It’s that greedy time of year, but who doesn’t love shopping lists? Bill Keaggy, of St. Louis, has amassed grocery lists for his weird and fascinating online museum since 1999, and you should be sure not to visit his site if you need to dash out the door quickly, because it will suck you in. Holiday lists are, of course, a different sort of thing, but no less fascinating. Since I love spying on other people’s lists, I thought I’d let you spy on mine. If you have something fun in the culinary realm on your list, please let me know—I’d love to hear it.
First off, is there an American alive still who doesn’t idolize Rick Bayless? My last visit to his Chicago restaurant this summer was just as astounding as the first time I went 10 years ago. So astounding, in fact, I went back the very next night for a round 2. And then to his fast-food breakfast place the next morning for a round 3. (The tomato sauce in the huevos rancheros was the sort that would have even made my Italian grandmother weep with delight.) He is simply one of the best chefs in America, and he’s a darn nice guy too. He has a good-looking new cookbook out this year, but I am finding myself drawn to his quickie cookbook from a few years back, because I want to be able to cook this outrageous food even when I am pressed for time. And thus, here is my hope.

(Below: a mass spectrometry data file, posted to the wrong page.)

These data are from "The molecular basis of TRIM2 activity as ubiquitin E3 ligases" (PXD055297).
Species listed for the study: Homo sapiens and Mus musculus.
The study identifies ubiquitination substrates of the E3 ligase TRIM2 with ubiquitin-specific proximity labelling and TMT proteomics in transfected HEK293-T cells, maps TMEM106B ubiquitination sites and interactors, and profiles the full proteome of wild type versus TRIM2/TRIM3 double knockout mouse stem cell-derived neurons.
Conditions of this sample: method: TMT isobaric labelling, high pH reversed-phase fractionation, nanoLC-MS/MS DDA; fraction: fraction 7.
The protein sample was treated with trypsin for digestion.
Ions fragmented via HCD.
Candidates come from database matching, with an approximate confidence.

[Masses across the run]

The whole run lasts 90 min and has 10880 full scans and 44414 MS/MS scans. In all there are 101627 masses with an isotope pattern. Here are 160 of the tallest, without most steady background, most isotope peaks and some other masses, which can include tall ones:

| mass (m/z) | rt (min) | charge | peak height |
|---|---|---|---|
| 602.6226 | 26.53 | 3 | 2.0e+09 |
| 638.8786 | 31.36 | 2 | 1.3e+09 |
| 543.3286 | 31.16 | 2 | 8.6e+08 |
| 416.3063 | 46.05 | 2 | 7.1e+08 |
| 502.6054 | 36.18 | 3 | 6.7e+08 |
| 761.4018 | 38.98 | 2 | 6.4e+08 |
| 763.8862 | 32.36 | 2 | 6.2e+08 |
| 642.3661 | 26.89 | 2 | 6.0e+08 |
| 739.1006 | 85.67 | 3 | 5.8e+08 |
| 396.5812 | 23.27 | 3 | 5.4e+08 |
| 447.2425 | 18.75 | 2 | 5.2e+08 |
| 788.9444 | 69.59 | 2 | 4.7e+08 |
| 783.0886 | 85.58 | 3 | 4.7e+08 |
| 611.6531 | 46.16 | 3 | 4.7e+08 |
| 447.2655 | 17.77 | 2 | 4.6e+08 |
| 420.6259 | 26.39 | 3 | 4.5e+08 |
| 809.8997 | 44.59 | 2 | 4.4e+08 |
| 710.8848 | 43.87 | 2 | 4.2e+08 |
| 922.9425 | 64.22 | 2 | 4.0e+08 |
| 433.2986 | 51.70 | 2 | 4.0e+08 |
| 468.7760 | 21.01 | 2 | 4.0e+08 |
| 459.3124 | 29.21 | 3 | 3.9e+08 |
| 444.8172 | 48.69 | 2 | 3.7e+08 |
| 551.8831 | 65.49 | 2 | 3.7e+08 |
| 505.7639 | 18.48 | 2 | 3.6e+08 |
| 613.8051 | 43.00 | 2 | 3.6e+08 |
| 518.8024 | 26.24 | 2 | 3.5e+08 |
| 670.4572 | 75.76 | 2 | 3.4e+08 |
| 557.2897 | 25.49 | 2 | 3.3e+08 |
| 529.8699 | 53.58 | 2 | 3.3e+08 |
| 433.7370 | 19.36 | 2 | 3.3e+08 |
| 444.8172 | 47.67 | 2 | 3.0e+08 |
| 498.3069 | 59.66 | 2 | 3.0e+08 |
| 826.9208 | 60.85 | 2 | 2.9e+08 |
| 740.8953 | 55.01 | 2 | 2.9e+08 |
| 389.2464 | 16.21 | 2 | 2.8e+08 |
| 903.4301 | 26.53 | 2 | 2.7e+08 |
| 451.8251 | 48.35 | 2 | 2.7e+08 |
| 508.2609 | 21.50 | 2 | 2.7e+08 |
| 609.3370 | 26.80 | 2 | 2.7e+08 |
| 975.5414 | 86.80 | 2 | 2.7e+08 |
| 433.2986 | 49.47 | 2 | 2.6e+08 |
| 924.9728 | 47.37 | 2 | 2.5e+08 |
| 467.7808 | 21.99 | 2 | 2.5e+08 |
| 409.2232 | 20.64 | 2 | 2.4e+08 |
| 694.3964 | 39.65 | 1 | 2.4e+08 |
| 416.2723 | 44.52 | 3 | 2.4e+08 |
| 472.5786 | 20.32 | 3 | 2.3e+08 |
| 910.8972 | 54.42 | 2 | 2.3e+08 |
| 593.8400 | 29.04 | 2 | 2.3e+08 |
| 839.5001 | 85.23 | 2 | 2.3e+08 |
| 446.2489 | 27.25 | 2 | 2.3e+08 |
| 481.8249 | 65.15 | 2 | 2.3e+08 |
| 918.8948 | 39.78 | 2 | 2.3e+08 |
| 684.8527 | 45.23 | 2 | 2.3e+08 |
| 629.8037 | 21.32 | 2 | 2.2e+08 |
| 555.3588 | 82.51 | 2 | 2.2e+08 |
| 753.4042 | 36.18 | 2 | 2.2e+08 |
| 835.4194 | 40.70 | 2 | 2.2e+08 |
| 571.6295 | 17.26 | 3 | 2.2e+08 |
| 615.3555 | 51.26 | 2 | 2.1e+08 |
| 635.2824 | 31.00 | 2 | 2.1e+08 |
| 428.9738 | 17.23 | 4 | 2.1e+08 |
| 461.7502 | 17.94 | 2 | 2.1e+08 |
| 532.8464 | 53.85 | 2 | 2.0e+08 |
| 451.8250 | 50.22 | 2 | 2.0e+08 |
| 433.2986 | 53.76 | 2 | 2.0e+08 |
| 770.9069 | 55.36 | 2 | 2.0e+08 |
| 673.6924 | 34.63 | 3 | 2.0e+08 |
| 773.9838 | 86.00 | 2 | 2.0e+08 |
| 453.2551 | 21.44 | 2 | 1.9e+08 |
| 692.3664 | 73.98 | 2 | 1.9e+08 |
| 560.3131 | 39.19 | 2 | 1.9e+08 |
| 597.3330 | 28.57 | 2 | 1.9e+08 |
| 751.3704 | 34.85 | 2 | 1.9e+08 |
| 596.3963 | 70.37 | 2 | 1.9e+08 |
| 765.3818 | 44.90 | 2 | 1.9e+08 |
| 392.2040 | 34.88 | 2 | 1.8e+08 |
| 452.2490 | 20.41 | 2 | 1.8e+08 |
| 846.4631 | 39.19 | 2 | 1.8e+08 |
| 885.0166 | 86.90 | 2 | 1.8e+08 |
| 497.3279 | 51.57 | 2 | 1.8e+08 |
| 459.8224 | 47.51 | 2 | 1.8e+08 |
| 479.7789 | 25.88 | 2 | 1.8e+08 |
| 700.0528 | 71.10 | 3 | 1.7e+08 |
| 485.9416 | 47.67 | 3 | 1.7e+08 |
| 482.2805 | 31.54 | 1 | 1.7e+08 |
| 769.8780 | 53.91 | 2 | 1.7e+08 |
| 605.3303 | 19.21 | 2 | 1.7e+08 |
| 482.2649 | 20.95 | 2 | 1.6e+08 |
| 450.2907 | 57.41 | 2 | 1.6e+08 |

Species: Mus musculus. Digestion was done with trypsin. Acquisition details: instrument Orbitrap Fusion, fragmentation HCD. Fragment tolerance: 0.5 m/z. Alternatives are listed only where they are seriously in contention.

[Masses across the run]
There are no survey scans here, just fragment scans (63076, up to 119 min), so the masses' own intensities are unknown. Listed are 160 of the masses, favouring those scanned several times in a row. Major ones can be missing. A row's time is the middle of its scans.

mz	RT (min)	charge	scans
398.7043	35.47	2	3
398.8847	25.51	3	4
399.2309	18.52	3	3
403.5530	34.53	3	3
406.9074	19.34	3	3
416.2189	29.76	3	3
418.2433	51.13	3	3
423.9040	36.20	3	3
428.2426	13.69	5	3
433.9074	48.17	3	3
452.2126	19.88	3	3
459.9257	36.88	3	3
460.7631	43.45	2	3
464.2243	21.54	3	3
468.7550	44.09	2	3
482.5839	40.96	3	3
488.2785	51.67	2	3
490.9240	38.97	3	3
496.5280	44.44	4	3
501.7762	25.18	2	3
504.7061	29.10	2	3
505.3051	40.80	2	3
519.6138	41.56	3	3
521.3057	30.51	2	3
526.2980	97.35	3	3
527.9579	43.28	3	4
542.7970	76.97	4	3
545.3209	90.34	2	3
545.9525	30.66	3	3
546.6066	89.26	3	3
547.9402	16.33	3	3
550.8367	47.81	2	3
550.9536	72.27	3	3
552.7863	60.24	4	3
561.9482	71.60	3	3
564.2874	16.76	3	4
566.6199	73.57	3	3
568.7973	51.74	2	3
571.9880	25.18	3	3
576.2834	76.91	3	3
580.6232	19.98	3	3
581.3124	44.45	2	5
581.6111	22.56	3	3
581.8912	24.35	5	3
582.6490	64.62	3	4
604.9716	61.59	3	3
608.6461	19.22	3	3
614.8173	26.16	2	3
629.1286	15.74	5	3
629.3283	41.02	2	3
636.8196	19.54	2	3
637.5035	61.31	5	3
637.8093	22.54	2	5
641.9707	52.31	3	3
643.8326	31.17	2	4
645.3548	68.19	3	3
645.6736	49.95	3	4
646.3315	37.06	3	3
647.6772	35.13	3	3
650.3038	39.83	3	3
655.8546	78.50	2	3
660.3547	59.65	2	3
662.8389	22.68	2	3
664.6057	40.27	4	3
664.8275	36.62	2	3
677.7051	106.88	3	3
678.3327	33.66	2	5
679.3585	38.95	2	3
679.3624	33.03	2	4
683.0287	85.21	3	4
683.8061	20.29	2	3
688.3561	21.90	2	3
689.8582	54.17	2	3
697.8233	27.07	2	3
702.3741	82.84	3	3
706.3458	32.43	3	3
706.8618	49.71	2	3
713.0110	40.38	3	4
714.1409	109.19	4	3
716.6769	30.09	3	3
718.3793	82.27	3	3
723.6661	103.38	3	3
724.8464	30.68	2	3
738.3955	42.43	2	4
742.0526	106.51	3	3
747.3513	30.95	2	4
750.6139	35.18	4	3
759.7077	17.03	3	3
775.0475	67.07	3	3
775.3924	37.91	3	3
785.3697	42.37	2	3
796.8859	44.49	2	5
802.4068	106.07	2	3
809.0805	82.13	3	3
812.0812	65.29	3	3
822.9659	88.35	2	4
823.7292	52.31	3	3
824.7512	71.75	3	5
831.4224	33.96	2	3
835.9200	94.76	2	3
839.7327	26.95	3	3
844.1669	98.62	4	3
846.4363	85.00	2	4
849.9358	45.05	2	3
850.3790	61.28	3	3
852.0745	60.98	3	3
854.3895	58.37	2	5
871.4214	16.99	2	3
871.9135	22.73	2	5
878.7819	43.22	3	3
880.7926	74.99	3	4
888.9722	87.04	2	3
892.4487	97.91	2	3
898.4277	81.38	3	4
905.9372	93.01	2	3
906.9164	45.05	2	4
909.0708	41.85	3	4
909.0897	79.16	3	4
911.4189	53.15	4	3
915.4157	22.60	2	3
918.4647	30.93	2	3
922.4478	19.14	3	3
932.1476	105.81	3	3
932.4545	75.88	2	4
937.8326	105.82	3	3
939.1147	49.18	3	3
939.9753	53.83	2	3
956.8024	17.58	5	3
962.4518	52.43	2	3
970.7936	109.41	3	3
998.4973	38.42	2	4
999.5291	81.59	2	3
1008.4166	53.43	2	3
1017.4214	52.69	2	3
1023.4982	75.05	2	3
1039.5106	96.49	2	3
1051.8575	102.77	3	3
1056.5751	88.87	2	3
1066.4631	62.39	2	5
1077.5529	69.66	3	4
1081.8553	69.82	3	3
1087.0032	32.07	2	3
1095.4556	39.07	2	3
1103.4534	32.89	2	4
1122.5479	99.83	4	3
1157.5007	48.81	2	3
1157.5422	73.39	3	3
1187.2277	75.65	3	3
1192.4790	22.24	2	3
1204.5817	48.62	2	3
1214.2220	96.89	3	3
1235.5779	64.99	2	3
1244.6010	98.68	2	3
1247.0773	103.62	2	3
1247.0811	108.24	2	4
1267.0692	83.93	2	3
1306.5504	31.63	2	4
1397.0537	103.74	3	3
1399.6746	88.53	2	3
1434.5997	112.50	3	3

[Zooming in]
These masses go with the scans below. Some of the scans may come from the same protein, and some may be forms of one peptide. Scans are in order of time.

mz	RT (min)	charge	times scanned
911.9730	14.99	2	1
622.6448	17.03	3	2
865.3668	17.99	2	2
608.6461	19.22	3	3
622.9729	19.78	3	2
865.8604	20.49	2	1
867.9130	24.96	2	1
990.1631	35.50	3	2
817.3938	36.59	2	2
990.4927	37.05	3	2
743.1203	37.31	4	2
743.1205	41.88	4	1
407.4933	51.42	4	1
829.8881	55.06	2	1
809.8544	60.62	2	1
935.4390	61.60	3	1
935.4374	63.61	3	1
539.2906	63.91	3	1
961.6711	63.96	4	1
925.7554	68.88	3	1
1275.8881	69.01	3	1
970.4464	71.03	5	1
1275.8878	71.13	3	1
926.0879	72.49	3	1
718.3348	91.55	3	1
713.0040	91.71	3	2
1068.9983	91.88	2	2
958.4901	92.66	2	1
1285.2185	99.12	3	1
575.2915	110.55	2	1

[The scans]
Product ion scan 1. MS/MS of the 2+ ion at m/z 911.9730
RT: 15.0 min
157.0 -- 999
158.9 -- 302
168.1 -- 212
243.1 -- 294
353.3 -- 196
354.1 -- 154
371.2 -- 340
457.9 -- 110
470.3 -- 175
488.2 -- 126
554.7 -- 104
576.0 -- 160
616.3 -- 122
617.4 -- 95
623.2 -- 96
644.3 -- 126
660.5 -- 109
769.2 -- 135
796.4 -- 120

This book has just come out, and it is right up my alley. I have bored many a fellow cocktail-party-goer with my diatribe about how good old fashioned American desserts are the best in the world, from double-crust fruit pies to glorious layer cakes. Give me a slice of devil’s food with Seven-Minute frosting any day over one of those fancy European sweets that stink of almond paste. Here are lost American cake recipes, in all their glory, and I can’t wait to dive in.
A renewal to my kids’ Chop Chop subscription is a must. Truth be told, my kids are a little younger than what I think the target age for this magazine, but my older one (he’s 4 1/2) still devours it every time it arrives, fascinated by the adorable graphics (particularly the smiling scallion) and the pictures of kids cooking. It gets us talking about food and usually trying a new dish, too.
Finally, peppercorns in abundance. We have been going through peppercorns as quickly as salt lately. My kids definitely have their typical kid quirks with regard to food, including that both of them prefer their pasta sauceless, but weirdly, they are both mad for black pepper. The best ones are pricey though. Tellicherry peppercorns are larger and fruitier than your typical grocery store ones, and I like both Malabar and Sarawak white pepper, definitely an acquired taste, redolent with earthy-barnyardy notes. Hopefully Santa stuffs my stocking with these little nuggets this year, instead of coal.